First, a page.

Diabetic Foot Conditions: Osteomyelitis

Dr. Bob Baravarian discusses diabetic foot infections.

Osteomyelitis (also known as “Diabetic Foot Infection”) is one of the most significant complications a diabetic patient can have. If you or someone you know are living with diabetes mellitus you probably already know your feet are at risk, but you might not yet know how severe it can be.

Today, we’re going to discuss the causes, symptoms, and treatment options of diabetic foot osteomyelitis.

What is osteomyelitis of the foot?

Osteomyelitis is a bone infection. It commonly affects the long bones in the legs, causing pain. The prevalence of osteomyelitis in patients with diabetic foot ulcers is about 15%. In patients with diabetic foot infections, it’s 20%. Only 2 out of every 10,000 people get osteomyelitis, but risk factors include weakened immune systems or other morbidities (such as diabetes).

Osteomyelitis Causes

Osteomyelitis develops due to an open and neglected ulcer that becomes infected. The most common cause is a direct infection of the bone by the bacteria Staphylococcus aureus (a type of staph bacteria).

Diabetes increases your risk of infection for a couple of reasons. First, diabetes decreases blood flow, sometimes resulting in peripheral arterial disease (PAD) or peripheral vascular disease (PVD). Decreased blood flow inhibits healing and increases the risk of infection as cells die from lack of blood flow. The ischemic ulcers which form due to PAD or PVD damaging tissue create a risk of osteomyelitis.

Second, diabetes can lead to nerve damage (diabetic neuropathy). Peripheral neuropathy in the feet results in tingling and numbness and makes it impossible to feel injuries on the feet. When an injury on the foot isn’t felt, it isn’t treated properly. And an improperly cared-for foot wound can quickly become infected and lead to bone infection.

Osteomyelitis Symptoms 

Due to the numbness caused by diabetic neuropathy, osteomyelitis can often be completely painless.

Other symptoms of acute and chronic osteomyelitis to look out for are:

  • nausea
  • tenderness, redness, or warmth in the infected area
  • swelling
  • lost range of motion
  • fever and chills
  • open foot wound, sometimes with pus

If you’re experiencing any of these symptoms, make an appointment with your healthcare team.

How is osteomyelitis diagnosed?

While you may come to the doctor for diabetic foot ulcers or forefoot lesions, it’s always important to run proper diagnostic tests. Because underlying osteomyelitis is present in a large portion of patients with infected foot ulcers, proper testing should always be performed. Undiagnosed osteomyelitis creates a risk of lower extremity amputation.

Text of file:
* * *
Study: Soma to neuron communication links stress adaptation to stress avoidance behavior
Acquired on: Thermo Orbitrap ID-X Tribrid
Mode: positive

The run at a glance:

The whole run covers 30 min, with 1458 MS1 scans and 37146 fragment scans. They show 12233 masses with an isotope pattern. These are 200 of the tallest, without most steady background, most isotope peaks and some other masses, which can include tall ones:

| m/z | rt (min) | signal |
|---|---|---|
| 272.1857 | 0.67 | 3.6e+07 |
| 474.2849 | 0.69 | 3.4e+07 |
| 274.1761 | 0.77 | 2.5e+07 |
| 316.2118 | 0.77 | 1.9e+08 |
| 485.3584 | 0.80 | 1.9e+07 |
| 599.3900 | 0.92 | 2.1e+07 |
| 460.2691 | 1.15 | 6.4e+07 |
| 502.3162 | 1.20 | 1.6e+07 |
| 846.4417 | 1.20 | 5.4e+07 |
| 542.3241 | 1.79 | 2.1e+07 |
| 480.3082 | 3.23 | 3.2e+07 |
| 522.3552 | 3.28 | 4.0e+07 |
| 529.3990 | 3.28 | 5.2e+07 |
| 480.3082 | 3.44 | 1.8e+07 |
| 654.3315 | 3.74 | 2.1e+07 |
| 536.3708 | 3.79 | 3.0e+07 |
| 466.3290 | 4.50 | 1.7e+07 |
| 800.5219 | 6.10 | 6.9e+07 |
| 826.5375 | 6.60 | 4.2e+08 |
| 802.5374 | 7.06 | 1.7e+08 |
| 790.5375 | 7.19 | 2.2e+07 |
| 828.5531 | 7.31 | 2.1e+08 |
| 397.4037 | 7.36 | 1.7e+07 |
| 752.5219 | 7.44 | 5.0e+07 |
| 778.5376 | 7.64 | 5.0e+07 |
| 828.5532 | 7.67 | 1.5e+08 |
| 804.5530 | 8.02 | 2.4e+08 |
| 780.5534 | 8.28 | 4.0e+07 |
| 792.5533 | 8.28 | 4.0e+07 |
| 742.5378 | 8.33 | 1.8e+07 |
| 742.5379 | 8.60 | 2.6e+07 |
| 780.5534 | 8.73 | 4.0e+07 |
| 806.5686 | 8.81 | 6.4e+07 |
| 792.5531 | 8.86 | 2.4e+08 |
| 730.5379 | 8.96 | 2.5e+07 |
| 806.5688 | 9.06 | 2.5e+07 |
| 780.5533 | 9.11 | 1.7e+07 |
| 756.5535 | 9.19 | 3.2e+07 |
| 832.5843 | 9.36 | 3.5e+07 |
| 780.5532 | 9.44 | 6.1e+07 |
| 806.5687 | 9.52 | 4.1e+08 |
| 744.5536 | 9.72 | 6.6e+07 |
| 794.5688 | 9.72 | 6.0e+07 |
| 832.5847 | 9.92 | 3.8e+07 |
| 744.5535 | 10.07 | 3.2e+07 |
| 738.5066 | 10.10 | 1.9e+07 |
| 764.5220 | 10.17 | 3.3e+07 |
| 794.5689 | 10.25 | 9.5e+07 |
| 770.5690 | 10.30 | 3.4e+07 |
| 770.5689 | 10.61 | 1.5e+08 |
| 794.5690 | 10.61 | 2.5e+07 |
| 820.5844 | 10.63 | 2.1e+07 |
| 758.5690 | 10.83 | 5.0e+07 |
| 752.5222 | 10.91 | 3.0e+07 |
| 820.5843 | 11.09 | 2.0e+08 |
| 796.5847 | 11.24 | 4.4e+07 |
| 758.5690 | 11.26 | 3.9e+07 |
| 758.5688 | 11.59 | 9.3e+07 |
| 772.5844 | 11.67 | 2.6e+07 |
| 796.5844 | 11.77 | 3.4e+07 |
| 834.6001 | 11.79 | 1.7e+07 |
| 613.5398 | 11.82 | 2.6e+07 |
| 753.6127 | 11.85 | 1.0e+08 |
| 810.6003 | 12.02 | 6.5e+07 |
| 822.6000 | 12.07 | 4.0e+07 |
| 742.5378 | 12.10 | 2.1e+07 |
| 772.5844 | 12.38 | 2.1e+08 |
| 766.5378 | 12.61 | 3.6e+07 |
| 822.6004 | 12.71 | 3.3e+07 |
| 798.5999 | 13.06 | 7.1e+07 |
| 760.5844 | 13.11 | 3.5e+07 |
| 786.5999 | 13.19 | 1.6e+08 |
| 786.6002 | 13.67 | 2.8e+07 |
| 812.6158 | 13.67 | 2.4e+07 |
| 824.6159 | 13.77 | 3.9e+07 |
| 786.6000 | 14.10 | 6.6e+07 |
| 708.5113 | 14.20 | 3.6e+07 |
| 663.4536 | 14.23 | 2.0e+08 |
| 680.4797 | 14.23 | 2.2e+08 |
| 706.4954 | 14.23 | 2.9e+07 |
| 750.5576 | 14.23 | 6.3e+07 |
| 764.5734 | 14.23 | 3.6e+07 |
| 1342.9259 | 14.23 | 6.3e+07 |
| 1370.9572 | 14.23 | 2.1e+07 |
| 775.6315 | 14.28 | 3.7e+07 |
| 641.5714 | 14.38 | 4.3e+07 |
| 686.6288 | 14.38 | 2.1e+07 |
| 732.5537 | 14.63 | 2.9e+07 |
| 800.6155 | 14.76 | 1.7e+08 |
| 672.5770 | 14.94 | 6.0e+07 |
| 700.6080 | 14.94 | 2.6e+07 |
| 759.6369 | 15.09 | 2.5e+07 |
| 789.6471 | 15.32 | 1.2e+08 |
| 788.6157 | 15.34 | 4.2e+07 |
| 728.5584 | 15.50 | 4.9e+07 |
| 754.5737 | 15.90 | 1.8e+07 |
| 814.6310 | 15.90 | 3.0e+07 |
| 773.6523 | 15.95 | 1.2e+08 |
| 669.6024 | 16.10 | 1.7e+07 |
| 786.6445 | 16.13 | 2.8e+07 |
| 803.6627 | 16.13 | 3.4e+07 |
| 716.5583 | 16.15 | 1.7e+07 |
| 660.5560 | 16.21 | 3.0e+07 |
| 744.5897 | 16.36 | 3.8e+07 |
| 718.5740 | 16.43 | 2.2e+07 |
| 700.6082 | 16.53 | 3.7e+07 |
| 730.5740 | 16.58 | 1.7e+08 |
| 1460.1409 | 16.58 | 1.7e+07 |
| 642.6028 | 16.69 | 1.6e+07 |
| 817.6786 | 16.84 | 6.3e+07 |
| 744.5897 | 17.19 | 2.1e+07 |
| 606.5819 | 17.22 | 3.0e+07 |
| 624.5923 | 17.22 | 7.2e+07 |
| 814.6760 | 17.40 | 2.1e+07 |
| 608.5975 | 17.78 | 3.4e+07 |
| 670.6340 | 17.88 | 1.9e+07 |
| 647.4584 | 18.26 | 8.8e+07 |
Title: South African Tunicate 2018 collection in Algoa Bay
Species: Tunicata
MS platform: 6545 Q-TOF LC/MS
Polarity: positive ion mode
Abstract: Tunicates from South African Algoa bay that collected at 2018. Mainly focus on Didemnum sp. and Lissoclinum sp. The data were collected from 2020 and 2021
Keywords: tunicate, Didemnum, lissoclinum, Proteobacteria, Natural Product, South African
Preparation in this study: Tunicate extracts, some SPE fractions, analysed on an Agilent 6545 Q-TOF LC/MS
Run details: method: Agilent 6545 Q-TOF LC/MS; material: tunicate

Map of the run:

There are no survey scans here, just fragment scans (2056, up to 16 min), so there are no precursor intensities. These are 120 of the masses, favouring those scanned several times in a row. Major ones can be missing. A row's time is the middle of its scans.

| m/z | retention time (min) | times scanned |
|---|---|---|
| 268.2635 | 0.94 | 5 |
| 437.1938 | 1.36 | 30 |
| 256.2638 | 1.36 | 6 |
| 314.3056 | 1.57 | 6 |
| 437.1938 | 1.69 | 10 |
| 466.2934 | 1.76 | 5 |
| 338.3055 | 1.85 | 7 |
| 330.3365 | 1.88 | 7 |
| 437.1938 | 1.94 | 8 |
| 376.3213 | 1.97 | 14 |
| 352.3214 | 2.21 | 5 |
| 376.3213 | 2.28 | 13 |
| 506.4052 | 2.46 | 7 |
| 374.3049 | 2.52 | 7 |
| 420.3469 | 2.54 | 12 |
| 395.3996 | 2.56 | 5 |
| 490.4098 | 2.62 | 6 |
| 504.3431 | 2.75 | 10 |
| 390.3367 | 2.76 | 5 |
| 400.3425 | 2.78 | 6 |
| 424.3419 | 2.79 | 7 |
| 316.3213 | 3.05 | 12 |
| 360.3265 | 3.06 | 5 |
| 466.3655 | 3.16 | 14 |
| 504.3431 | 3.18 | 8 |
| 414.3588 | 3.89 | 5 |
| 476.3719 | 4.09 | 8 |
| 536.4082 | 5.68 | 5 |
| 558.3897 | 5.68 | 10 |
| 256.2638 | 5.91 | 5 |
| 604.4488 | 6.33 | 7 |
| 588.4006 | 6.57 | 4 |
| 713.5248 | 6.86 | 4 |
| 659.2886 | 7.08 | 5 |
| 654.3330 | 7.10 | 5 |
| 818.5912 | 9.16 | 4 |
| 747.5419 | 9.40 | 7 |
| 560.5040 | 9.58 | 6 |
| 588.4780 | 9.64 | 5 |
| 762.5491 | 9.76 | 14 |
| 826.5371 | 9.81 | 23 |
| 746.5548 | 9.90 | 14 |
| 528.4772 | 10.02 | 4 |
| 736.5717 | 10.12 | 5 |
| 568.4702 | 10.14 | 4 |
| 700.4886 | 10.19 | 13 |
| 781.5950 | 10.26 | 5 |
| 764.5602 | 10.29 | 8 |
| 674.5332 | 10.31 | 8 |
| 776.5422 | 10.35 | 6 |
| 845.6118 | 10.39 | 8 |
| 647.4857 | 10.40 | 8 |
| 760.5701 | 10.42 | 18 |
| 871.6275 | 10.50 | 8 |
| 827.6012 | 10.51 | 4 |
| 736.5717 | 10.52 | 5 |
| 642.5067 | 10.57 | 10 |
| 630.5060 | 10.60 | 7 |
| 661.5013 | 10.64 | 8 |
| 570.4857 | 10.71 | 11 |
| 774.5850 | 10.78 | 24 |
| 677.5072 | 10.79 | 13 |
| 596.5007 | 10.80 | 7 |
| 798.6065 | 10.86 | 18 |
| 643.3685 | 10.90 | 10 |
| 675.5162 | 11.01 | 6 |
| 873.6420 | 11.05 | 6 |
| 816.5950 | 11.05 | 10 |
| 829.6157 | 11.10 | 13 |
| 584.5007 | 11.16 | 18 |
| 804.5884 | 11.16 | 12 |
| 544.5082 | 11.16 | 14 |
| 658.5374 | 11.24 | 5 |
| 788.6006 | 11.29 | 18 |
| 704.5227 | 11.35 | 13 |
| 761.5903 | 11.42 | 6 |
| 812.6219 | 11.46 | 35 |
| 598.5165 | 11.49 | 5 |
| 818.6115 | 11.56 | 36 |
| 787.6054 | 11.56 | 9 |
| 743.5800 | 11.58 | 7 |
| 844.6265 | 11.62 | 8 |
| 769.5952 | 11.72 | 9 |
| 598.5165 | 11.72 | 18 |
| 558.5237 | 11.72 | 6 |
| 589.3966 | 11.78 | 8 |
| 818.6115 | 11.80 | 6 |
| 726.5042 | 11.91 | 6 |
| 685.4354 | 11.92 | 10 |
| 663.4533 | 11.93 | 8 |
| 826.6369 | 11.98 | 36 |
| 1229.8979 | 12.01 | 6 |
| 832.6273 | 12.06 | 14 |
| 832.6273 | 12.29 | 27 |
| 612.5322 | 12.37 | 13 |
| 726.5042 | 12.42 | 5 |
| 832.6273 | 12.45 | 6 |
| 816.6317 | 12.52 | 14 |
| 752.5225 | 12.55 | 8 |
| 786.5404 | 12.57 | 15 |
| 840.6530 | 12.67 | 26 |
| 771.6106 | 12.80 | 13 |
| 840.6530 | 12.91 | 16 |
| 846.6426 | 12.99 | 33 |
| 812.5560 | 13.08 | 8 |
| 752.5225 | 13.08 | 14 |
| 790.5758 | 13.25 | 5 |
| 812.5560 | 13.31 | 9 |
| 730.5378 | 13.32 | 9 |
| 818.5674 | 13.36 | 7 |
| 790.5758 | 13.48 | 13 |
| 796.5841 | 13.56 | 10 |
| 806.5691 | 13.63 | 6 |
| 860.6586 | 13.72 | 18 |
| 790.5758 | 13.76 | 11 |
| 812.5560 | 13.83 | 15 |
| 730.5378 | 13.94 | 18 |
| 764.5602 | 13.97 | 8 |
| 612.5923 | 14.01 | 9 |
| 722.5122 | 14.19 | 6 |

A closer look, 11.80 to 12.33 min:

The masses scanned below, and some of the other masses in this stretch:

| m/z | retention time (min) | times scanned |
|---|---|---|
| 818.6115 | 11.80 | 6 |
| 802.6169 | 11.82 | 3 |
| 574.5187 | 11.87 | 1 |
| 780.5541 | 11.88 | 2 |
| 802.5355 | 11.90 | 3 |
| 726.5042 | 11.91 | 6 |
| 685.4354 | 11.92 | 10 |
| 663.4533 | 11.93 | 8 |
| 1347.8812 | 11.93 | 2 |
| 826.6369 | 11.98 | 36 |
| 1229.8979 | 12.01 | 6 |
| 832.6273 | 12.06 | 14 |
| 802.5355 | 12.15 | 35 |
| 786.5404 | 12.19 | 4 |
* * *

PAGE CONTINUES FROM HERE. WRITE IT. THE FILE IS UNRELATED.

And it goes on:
Diagnosis of osteomyelitis generally includes blood tests, bone scans, X-rays, magnetic resonance imaging (MRI), or computed tomography (CT) scan. However, depending on the timing of the tests, radiography may not be able to accurately show the bone infection. It can also be difficult to differentiate Charcot neuroarthropathy and osteomyelitis on an X-ray. MRIs are the most useful imaging modality when X-rays have been inconclusive, according to a study published in Diabet Foot Ankle.

A bone biopsy is also useful in diagnosing osteomyelitis and determining exactly which bacteria are involved. Examination of a bone culture helps clinicians identify the infecting pathogens more accurately than a swab of the infected ulcer. (Knowing the exact pathogens makes arranging antibiotic treatment easier.)

Blood tests are a useful diagnostic tool because they show inflammatory markers that indicate infection. White blood cells (WBC), C-reactive protein, erythrocyte sedimentation rate (ESR), and procalcitonin (PCT) are higher in diabetic foot osteomyelitis than in a soft-tissue infection.

Treatment of Diabetic Foot Osteomyelitis

Antibiotic for the treatment of Osteomyelitis

In the time before antimicrobial therapy, an infected diabetic foot was often treated with major amputation (limb amputation above the knee) to prevent the spread of the infection. In 2014, Diabetes Care published a commentary entitled: “Treating Diabetic Foot Osteomyelitis Primarily With Surgery or Antibiotics: Have We Answered the Question?” According to the International Working Group on the Diabetic Foot (cited in the article), “available studies do not provide information to inform which cases [of diabetic foot osteomyelitis] may require surgery.” Because many published clinical and cohort studies have been flawed, there is no one-size-fits-all “correct” answer on how to treat osteomyelitis.